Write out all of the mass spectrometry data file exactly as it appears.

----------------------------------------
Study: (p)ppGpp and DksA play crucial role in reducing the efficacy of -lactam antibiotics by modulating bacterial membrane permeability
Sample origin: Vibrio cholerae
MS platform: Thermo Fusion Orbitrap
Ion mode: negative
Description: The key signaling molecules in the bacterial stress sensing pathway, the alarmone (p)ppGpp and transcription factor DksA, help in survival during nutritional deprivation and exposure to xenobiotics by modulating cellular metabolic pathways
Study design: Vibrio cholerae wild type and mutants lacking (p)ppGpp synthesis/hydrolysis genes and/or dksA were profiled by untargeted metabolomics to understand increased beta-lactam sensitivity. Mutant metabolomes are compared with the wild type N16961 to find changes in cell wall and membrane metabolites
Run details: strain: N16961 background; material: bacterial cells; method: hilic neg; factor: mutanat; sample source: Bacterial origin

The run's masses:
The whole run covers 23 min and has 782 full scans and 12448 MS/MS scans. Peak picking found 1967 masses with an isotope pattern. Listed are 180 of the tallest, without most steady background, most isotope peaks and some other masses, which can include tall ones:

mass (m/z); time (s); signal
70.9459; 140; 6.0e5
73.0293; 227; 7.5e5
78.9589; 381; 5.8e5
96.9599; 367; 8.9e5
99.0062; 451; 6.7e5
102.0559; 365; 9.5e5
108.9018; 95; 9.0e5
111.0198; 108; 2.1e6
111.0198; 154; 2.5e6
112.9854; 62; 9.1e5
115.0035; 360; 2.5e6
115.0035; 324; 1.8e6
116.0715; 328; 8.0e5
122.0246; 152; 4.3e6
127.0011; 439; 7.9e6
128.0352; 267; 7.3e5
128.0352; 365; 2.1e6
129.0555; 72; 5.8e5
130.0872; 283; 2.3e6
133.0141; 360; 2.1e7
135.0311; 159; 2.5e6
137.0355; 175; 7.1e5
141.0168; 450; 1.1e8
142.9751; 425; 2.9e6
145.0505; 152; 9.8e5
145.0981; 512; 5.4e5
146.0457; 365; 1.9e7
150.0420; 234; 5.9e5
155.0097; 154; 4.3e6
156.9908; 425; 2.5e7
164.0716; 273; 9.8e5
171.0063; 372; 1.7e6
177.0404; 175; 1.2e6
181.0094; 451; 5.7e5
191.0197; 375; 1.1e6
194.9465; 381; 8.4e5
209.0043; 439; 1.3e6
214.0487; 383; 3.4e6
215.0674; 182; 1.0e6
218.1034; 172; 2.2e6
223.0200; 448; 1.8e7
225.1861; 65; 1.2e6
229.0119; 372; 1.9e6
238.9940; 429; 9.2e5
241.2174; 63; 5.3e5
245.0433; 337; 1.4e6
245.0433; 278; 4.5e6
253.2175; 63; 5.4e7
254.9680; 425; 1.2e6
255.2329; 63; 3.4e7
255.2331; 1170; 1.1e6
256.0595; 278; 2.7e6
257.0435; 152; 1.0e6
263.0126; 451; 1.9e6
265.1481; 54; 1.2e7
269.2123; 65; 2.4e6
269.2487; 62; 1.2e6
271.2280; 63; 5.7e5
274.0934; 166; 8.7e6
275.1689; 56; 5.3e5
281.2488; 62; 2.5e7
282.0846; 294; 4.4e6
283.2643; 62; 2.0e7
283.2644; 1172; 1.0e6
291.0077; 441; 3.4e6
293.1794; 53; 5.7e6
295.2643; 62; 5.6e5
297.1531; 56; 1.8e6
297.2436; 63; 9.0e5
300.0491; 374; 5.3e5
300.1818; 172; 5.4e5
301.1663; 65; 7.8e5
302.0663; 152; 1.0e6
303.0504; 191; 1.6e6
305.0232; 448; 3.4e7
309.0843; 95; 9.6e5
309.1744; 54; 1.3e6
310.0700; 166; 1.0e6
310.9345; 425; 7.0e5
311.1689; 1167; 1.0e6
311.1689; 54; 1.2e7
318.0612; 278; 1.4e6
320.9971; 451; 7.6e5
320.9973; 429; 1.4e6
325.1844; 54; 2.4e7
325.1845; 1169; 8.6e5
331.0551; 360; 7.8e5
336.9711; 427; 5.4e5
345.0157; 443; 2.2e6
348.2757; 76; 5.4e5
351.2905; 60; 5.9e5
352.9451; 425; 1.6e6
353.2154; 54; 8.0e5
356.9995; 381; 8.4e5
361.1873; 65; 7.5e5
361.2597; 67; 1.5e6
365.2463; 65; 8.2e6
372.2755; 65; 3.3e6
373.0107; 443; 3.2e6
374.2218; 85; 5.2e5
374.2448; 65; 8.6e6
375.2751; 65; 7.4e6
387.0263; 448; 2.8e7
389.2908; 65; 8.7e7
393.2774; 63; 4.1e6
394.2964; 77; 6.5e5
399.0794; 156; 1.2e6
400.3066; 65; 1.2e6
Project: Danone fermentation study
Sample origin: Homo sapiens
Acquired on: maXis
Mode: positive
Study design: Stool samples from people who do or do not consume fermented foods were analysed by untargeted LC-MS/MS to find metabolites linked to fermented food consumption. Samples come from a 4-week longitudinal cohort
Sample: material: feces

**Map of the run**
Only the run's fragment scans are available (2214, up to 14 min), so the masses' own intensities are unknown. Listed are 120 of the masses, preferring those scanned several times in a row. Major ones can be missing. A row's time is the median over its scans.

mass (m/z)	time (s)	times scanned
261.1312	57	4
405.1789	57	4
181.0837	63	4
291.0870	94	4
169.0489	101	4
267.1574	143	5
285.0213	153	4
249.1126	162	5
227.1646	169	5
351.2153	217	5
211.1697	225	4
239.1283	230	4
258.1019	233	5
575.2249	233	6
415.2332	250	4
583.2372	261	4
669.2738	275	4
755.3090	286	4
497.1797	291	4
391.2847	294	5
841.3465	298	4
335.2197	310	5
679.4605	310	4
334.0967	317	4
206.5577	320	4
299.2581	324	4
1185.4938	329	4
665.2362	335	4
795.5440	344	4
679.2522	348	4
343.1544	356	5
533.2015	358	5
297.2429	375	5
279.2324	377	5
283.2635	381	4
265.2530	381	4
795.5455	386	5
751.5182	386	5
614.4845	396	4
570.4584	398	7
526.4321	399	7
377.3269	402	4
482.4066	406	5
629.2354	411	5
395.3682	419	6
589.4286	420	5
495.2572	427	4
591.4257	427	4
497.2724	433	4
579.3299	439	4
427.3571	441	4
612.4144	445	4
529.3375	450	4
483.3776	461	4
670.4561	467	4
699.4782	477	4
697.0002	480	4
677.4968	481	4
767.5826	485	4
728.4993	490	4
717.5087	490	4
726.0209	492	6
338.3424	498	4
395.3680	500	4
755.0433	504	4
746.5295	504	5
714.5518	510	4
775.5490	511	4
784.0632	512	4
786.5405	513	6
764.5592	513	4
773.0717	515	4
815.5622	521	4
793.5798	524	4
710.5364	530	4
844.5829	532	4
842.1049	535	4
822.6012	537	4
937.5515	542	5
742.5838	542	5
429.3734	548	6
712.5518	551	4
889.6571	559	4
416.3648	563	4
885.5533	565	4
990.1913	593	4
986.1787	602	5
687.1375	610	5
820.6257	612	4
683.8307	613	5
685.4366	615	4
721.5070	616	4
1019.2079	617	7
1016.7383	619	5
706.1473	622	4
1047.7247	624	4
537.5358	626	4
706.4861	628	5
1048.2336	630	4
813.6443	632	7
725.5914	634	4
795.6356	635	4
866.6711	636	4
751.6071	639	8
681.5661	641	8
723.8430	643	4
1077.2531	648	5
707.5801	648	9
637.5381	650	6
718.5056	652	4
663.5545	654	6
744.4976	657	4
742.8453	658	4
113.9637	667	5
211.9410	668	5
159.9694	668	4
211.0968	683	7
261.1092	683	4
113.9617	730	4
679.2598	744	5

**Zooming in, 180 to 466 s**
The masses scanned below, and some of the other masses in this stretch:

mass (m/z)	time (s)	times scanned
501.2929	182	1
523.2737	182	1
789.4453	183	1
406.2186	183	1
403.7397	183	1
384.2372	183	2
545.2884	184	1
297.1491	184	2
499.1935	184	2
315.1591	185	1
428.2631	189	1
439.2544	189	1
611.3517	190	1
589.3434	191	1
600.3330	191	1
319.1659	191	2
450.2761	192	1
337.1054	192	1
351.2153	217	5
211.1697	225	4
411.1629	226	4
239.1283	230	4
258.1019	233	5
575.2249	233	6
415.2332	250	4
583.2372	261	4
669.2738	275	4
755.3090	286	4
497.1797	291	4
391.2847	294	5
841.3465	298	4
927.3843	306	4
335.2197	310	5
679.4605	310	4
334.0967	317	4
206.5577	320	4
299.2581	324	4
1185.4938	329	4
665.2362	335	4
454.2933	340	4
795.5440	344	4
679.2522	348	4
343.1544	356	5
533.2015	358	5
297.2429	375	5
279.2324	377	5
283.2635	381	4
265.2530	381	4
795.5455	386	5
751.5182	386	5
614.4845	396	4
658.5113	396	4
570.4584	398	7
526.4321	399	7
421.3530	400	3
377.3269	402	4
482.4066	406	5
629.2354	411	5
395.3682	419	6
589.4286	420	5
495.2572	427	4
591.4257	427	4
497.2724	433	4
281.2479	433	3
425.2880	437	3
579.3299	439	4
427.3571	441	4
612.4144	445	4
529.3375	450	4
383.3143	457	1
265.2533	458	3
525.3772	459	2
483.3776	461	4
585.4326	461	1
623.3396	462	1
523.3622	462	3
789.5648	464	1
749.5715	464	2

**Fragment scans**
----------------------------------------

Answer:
Study: (p)ppGpp and DksA play crucial role in reducing the efficacy of -lactam antibiotics by modulating bacterial membrane permeability
Sample origin: Vibrio cholerae
MS platform: Thermo Fusion Orbitrap
Ion mode: negative
Description: The key signaling molecules in the bacterial stress sensing pathway, the alarmone (p)ppGpp and transcription factor DksA, help in survival during nutritional deprivation and exposure to xenobiotics by modulating cellular metabolic pathways
Study design: Vibrio cholerae wild type and mutants lacking (p)ppGpp synthesis/hydrolysis genes and/or dksA were profiled by untargeted metabolomics to understand increased beta-lactam sensitivity. Mutant metabolomes are compared with the wild type N16961 to find changes in cell wall and membrane metabolites
Run details: strain: N16961 background; material: bacterial cells; method: hilic neg; factor: mutanat; sample source: Bacterial origin

The run's masses:
The whole run covers 23 min and has 782 full scans and 12448 MS/MS scans. Peak picking found 1967 masses with an isotope pattern. Listed are 180 of the tallest, without most steady background, most isotope peaks and some other masses, which can include tall ones:

mass (m/z); time (s); signal
70.9459; 140; 6.0e5
73.0293; 227; 7.5e5
78.9589; 381; 5.8e5
96.9599; 367; 8.9e5
99.0062; 451; 6.7e5
102.0559; 365; 9.5e5
108.9018; 95; 9.0e5
111.0198; 108; 2.1e6
111.0198; 154; 2.5e6
112.9854; 62; 9.1e5
115.0035; 360; 2.5e6
115.0035; 324; 1.8e6
116.0715; 328; 8.0e5
122.0246; 152; 4.3e6
127.0011; 439; 7.9e6
128.0352; 267; 7.3e5
128.0352; 365; 2.1e6
129.0555; 72; 5.8e5
130.0872; 283; 2.3e6
133.0141; 360; 2.1e7
135.0311; 159; 2.5e6
137.0355; 175; 7.1e5
141.0168; 450; 1.1e8
142.9751; 425; 2.9e6
145.0505; 152; 9.8e5
145.0981; 512; 5.4e5
146.0457; 365; 1.9e7
150.0420; 234; 5.9e5
155.0097; 154; 4.3e6
156.9908; 425; 2.5e7
164.0716; 273; 9.8e5
171.0063; 372; 1.7e6
177.0404; 175; 1.2e6
181.0094; 451; 5.7e5
191.0197; 375; 1.1e6
194.9465; 381; 8.4e5
209.0043; 439; 1.3e6
214.0487; 383; 3.4e6
215.0674; 182; 1.0e6
218.1034; 172; 2.2e6
223.0200; 448; 1.8e7
225.1861; 65; 1.2e6
229.0119; 372; 1.9e6
238.9940; 429; 9.2e5
241.2174; 63; 5.3e5
245.0433; 337; 1.4e6
245.0433; 278; 4.5e6
253.2175; 63; 5.4e7
254.9680; 425; 1.2e6
255.2329; 63; 3.4e7
255.2331; 1170; 1.1e6
256.0595; 278; 2.7e6
257.0435; 152; 1.0e6
263.0126; 451; 1.9e6
265.1481; 54; 1.2e7
269.2123; 65; 2.4e6
269.2487; 62; 1.2e6
271.2280; 63; 5.7e5
274.0934; 166; 8.7e6
275.1689; 56; 5.3e5
281.2488; 62; 2.5e7
282.0846; 294; 4.4e6
283.2643; 62; 2.0e7
283.2644; 1172; 1.0e6
291.0077; 441; 3.4e6
293.1794; 53; 5.7e6
295.2643; 62; 5.6e5
297.1531; 56; 1.8e6
297.2436; 63; 9.0e5
300.0491; 374; 5.3e5
300.1818; 172; 5.4e5
301.1663; 65; 7.8e5
302.0663; 152; 1.0e6
303.0504; 191; 1.6e6
305.0232; 448; 3.4e7
309.0843; 95; 9.6e5
309.1744; 54; 1.3e6
310.0700; 166; 1.0e6
310.9345; 425; 7.0e5
311.1689; 1167; 1.0e6
311.1689; 54; 1.2e7
318.0612; 278; 1.4e6
320.9971; 451; 7.6e5
320.9973; 429; 1.4e6
325.1844; 54; 2.4e7
325.1845; 1169; 8.6e5
331.0551; 360; 7.8e5
336.9711; 427; 5.4e5
345.0157; 443; 2.2e6
348.2757; 76; 5.4e5
351.2905; 60; 5.9e5
352.9451; 425; 1.6e6
353.2154; 54; 8.0e5
356.9995; 381; 8.4e5
361.1873; 65; 7.5e5
361.2597; 67; 1.5e6
365.2463; 65; 8.2e6
372.2755; 65; 3.3e6
373.0107; 443; 3.2e6
374.2218; 85; 5.2e5
374.2448; 65; 8.6e6
375.2751; 65; 7.4e6
387.0263; 448; 2.8e7
389.2908; 65; 8.7e7
393.2774; 63; 4.1e6
394.2964; 77; 6.5e5
399.0794; 156; 1.2e6
400.3066; 65; 1.2e6
Project: Danone fermentation study
Sample origin: Homo sapiens
Acquired on: maXis
Mode: positive
Study design: Stool samples from people who do or do not consume fermented foods were analysed by untargeted LC-MS/MS to find metabolites linked to fermented food consumption. Samples come from a 4-week longitudinal cohort
Sample: material: feces

**Map of the run**
Only the run's fragment scans are available (2214, up to 14 min), so the masses' own intensities are unknown. Listed are 120 of the masses, preferring those scanned several times in a row. Major ones can be missing. A row's time is the median over its scans.

mass (m/z)	time (s)	times scanned
261.1312	57	4
405.1789	57	4
181.0837	63	4
291.0870	94	4
169.0489	101	4
267.1574	143	5
285.0213	153	4
249.1126	162	5
227.1646	169	5
351.2153	217	5
211.1697	225	4
239.1283	230	4
258.1019	233	5
575.2249	233	6
415.2332	250	4
583.2372	261	4
669.2738	275	4
755.3090	286	4
497.1797	291	4
391.2847	294	5
841.3465	298	4
335.2197	310	5
679.4605	310	4
334.0967	317	4
206.5577	320	4
299.2581	324	4
1185.4938	329	4
665.2362	335	4
795.5440	344	4
679.2522	348	4
343.1544	356	5
533.2015	358	5
297.2429	375	5
279.2324	377	5
283.2635	381	4
265.2530	381	4
795.5455	386	5
751.5182	386	5
614.4845	396	4
570.4584	398	7
526.4321	399	7
377.3269	402	4
482.4066	406	5
629.2354	411	5
395.3682	419	6
589.4286	420	5
495.2572	427	4
591.4257	427	4
497.2724	433	4
579.3299	439	4
427.3571	441	4
612.4144	445	4
529.3375	450	4
483.3776	461	4
670.4561	467	4
699.4782	477	4
697.0002	480	4
677.4968	481	4
767.5826	485	4
728.4993	490	4
717.5087	490	4
726.0209	492	6
338.3424	498	4
395.3680	500	4
755.0433	504	4
746.5295	504	5
714.5518	510	4
775.5490	511	4
784.0632	512	4
786.5405	513	6
764.5592	513	4
773.0717	515	4
815.5622	521	4
793.5798	524	4
710.5364	530	4
844.5829	532	4
842.1049	535	4
822.6012	537	4
937.5515	542	5
742.5838	542	5
429.3734	548	6
712.5518	551	4
889.6571	559	4
416.3648	563	4
885.5533	565	4
990.1913	593	4
986.1787	602	5
687.1375	610	5
820.6257	612	4
683.8307	613	5
685.4366	615	4
721.5070	616	4
1019.2079	617	7
1016.7383	619	5
706.1473	622	4
1047.7247	624	4
537.5358	626	4
706.4861	628	5
1048.2336	630	4
813.6443	632	7
725.5914	634	4
795.6356	635	4
866.6711	636	4
751.6071	639	8
681.5661	641	8
723.8430	643	4
1077.2531	648	5
707.5801	648	9
637.5381	650	6
718.5056	652	4
663.5545	654	6
744.4976	657	4
742.8453	658	4
113.9637	667	5
211.9410	668	5
159.9694	668	4
211.0968	683	7
261.1092	683	4
113.9617	730	4
679.2598	744	5

**Zooming in, 180 to 466 s**
The masses scanned below, and some of the other masses in this stretch:

mass (m/z)	time (s)	times scanned
501.2929	182	1
523.2737	182	1
789.4453	183	1
406.2186	183	1
403.7397	183	1
384.2372	183	2
545.2884	184	1
297.1491	184	2
499.1935	184	2
315.1591	185	1
428.2631	189	1
439.2544	189	1
611.3517	190	1
589.3434	191	1
600.3330	191	1
319.1659	191	2
450.2761	192	1
337.1054	192	1
351.2153	217	5
211.1697	225	4
411.1629	226	4
239.1283	230	4
258.1019	233	5
575.2249	233	6
415.2332	250	4
583.2372	261	4
669.2738	275	4
755.3090	286	4
497.1797	291	4
391.2847	294	5
841.3465	298	4
927.3843	306	4
335.2197	310	5
679.4605	310	4
334.0967	317	4
206.5577	320	4
299.2581	324	4
1185.4938	329	4
665.2362	335	4
454.2933	340	4
795.5440	344	4
679.2522	348	4
343.1544	356	5
533.2015	358	5
297.2429	375	5
279.2324	377	5
283.2635	381	4
265.2530	381	4
795.5455	386	5
751.5182	386	5
614.4845	396	4
658.5113	396	4
570.4584	398	7
526.4321	399	7
421.3530	400	3
377.3269	402	4
482.4066	406	5
629.2354	411	5
395.3682	419	6
589.4286	420	5
495.2572	427	4
591.4257	427	4
497.2724	433	4
281.2479	433	3
425.2880	437	3
579.3299	439	4
427.3571	441	4
612.4144	445	4
529.3375	450	4
383.3143	457	1
265.2533	458	3
525.3772	459	2
483.3776	461	4
585.4326	461	1
623.3396	462	1
523.3622	462	3
789.5648	464	1
749.5715	464	2

**Fragment scans**